It happened to Doctor Foster. Your friends have substantially been dubbed it. Hell, even Jennifer Aniston went by it. The ‘wronged woman’ is a tag as old as time itself.
In Hollywood it’s no opposite – just this week, Ewan McGregor was graphic smooching his Fargo co-star Mary Elisabeth Winstead while his wife was reportedly sans matrimony ring.
And while Ewan and his new partner were enjoying their code new relationship, his disloyal wife has been portrayed as ‘humiliated’. The pictures even ‘prove it’, with her looking downcast, sunglasses-clad and exhausted.
It’s tough not to see these pictures (which conveniently make her seem not a patch on her disloyal husband’s new younger, perkier model) and get frustrated.
Because given are we told to empathize the wronged woman? The ‘humiliated’ wife. The ‘wronged’ girlfriend. The ‘scorned’ lover. These are sleepy tropes attributed to the lady who has been cheated on and honestly I’m wearied of it.
Why is it that we always adopt a ‘how sad’ account to women who’ve been cheated on?
It’s a story informed to both luminary and non-celebrities – Jennifer Aniston gimlet the brunt of sorry interviews, where her whole career arena came second to her being famous as that lady that Brad Pitt left for a hotter version. We only laid off bad Jen once she got married given of course, she got her happily ever after with a man – the only excusable outcome.
Never mind that Ewan and his wife had lived detached given May and never mind that their separate could have had an gentle finish with both parties similar to date other people. For all we know, she could have a partner on the side but just hasn’t been graphic with him.
I’ve been both the charlatan and the cheated on (a good sip of kismet we substantially deserved) and anyone who’s been cheated on knows the whole process.
The grieving, the anger, the vengeance-seeking theatre (usually posting voluptuous photos on Instagram in the vain wish he’ll see and HOPEFULLY assume you WILL be getting with that man he was always worried about), and of march the unconstrained crying.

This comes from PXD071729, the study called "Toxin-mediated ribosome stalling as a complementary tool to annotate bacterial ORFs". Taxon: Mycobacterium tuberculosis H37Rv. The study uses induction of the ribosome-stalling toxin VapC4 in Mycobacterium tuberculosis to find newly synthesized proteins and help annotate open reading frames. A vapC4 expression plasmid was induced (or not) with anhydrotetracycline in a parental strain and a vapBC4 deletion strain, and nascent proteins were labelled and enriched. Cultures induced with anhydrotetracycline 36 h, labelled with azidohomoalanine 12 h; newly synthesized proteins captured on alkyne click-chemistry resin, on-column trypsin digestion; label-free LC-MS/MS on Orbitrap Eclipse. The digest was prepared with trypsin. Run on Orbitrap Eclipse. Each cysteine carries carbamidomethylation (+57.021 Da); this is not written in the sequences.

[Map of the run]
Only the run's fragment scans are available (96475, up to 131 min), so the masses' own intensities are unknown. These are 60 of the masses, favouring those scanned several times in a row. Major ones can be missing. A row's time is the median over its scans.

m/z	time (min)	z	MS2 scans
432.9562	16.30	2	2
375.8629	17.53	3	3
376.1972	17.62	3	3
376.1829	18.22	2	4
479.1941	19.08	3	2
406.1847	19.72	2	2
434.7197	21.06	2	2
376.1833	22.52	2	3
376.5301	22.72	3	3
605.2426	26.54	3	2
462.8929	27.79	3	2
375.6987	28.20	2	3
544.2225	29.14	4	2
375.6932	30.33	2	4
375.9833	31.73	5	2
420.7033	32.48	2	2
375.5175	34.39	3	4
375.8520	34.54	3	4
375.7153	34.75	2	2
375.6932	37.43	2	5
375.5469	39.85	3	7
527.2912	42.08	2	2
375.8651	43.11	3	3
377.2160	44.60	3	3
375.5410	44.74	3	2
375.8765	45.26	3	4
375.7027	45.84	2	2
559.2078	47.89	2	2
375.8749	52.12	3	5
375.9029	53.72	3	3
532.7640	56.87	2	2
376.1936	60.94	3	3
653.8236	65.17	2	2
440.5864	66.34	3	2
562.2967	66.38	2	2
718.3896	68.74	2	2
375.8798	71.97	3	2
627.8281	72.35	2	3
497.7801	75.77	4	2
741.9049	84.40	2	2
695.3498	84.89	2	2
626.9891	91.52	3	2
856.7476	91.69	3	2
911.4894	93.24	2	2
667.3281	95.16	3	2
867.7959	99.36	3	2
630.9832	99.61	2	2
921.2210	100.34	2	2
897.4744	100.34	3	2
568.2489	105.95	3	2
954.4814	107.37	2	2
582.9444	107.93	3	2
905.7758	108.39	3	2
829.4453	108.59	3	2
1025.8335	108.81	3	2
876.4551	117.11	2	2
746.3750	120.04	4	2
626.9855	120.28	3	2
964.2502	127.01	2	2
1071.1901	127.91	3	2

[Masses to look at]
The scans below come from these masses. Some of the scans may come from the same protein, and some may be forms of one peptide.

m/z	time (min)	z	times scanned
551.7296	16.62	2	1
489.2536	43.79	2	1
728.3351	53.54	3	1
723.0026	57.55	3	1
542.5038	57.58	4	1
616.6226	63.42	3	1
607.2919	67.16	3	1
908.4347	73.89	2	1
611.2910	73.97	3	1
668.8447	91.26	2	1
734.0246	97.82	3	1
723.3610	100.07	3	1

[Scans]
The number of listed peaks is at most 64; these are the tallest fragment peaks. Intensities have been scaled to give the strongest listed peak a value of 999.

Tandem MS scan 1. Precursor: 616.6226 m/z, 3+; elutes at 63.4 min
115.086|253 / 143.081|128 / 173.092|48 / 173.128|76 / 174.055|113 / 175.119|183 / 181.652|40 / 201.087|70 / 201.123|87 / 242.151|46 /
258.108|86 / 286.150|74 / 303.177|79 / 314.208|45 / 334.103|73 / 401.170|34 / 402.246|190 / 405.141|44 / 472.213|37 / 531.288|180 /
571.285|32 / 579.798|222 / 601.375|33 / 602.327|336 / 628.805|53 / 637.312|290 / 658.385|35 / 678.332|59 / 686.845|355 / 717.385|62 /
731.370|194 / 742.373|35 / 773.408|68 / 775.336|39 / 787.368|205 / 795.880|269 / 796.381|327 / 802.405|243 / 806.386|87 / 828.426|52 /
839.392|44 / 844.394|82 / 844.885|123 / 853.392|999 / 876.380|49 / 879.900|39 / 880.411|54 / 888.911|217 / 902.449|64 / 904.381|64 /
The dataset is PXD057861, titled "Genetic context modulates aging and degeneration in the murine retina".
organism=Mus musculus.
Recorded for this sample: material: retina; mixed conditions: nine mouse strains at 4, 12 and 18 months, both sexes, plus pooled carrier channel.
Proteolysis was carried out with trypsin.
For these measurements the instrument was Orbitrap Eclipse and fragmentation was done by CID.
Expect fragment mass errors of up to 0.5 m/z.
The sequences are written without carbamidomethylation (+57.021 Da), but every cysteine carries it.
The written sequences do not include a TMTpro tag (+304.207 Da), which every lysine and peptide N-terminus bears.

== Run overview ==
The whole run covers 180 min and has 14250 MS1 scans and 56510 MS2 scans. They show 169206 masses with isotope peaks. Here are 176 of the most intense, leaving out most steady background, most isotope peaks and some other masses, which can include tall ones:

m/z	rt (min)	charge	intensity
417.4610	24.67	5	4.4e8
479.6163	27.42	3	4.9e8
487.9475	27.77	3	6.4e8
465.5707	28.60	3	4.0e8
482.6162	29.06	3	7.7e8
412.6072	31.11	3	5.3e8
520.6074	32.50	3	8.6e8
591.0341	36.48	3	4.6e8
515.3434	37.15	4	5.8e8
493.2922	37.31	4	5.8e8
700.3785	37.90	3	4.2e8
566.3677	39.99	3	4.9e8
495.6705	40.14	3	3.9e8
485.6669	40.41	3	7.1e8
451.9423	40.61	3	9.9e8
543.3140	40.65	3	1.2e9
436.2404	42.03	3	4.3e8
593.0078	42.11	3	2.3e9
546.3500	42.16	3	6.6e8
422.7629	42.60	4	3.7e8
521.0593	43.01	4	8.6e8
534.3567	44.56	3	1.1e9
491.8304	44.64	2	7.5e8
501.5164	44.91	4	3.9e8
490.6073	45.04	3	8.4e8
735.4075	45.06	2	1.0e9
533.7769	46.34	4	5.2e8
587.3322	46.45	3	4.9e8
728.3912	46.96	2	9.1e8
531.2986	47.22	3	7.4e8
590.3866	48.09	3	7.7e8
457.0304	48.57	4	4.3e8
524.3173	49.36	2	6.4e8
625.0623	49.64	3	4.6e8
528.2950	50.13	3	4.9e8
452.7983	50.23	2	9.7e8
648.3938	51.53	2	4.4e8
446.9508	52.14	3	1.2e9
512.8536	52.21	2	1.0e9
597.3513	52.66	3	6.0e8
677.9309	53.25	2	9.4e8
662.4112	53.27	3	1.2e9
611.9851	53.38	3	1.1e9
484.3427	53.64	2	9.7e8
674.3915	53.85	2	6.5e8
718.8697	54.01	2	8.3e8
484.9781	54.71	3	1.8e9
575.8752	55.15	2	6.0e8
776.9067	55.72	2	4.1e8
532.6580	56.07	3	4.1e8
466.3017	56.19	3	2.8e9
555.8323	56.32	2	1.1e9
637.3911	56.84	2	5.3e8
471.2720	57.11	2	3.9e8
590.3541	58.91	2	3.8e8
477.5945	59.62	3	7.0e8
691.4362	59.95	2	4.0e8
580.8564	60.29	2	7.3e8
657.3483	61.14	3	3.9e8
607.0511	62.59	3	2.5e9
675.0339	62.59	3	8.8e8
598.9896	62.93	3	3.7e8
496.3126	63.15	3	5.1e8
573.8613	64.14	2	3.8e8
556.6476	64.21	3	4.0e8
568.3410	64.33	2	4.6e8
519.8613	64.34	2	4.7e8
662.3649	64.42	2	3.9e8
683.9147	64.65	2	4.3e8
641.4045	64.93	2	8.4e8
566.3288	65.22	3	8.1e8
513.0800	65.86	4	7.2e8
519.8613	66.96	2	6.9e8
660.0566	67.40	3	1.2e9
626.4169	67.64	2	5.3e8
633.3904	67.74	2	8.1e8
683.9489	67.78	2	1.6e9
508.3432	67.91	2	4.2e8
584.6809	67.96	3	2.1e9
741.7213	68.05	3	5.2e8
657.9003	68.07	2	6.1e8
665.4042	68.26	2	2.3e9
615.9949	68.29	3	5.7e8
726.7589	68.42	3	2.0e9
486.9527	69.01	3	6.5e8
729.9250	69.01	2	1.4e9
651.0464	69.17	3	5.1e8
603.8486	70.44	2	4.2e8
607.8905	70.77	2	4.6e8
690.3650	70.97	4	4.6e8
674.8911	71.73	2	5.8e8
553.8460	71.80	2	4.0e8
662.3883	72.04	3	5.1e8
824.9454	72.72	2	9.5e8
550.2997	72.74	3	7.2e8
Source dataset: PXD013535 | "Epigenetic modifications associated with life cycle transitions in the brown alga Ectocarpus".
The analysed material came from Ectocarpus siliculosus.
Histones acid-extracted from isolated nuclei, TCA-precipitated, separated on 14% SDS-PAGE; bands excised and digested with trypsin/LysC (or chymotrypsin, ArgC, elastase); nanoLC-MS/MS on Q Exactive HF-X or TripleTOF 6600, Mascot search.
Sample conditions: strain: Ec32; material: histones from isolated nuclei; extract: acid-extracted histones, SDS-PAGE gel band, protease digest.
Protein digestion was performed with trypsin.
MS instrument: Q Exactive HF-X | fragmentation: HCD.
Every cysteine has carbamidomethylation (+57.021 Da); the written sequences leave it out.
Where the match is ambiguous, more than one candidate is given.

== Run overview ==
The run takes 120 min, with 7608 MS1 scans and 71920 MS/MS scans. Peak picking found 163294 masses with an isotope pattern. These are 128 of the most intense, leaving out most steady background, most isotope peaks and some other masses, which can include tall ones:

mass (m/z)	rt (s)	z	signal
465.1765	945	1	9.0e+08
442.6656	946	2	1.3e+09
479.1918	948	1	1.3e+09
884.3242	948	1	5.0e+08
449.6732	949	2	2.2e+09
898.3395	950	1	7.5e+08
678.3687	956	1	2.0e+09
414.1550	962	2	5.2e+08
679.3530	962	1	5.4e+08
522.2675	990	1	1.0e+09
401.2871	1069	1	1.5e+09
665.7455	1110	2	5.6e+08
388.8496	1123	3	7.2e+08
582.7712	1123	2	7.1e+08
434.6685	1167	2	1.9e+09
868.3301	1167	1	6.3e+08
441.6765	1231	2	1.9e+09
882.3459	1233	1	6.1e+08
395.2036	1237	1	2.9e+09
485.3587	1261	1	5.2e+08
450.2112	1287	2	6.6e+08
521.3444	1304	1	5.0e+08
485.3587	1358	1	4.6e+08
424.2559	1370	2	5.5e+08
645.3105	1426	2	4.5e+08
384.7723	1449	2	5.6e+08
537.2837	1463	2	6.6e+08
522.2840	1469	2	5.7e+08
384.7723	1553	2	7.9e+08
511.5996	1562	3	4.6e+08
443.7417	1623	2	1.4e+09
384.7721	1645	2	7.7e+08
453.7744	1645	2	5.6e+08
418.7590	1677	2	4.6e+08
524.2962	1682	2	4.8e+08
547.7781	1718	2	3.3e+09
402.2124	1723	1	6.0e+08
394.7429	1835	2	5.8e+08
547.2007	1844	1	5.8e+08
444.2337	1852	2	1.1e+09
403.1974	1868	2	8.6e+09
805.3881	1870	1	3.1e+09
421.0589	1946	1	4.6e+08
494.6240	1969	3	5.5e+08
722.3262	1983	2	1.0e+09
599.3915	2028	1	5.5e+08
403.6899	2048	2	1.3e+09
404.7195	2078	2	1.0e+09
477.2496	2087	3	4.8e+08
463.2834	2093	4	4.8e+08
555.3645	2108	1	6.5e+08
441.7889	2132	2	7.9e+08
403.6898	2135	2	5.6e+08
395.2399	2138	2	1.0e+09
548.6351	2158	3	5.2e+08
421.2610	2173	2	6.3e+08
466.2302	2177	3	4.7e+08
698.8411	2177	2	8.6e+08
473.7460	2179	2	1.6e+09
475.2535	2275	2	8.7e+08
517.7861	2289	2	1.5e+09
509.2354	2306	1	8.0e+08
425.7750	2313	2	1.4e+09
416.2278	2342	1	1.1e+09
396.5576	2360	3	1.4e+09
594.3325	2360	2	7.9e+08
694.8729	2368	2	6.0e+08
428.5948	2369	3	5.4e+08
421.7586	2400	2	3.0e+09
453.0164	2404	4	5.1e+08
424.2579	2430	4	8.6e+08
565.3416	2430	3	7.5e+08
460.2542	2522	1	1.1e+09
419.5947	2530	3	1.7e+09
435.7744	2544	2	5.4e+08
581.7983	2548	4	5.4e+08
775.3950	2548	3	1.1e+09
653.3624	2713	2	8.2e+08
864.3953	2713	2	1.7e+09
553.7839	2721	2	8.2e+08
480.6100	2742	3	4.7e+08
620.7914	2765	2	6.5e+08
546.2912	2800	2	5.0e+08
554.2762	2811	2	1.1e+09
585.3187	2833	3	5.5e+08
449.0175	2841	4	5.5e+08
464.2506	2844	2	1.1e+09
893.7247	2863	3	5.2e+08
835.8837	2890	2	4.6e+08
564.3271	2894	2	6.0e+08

But given can’t we reshape intrigue as an event for women to not be tied up in a attribute that no longer works?
When my ex cheated on me, all my friends (and some of his) rallied round, with one even apologising for having introduced us.
While it was primarily good having their empathize while we sent mad messages to pronounced ex, after on, we realised that being the ‘sad mopey ex’ was a moniker we didn’t utterly fancy.
After all, if there’s intrigue on any side (or both) in a relationship, there must have been problems that possibly party hadn’t communicated.
Maybe one of you isn’t finished the whole infrequent sex thing. Maybe one of you doesn’t wish commitment. Or maybe the interest of the 19-year-old Swedish girl in Budapest was a enticement too distant (him. Definitely not me).
There could be innumerable reasons for intrigue but for me, amidst days of ruminating and good that we must not have been good enough, being cheated on actually let me realize that it was an event to finish a attribute that was hugely poisonous and draining.
I no longer had to worry when he went on a night out and didn’t return my messages but mysteriously had followed a half-clothed girl on Instagram.
I didn’t have to worry about given his lies never seemed to supplement up or given his promises of a weekend divided unsuccessful to ever materialise.
Now that I’ve been in healthier relations where trust and probity are plain foundations (and yes, the interest of getting a calm after a night out still isn’t lost on me), we can see that these behaviours weren’t healthy and contributed to a lot of anxiety.
Getting absolved of a lie led me to know how critical self-care was, and done me dedicate time to numero uno.
So farewell to these sleepy tropes of the sad, depressing lady (and my intrigue ex). Let’s applaud being free from crappy relations instead.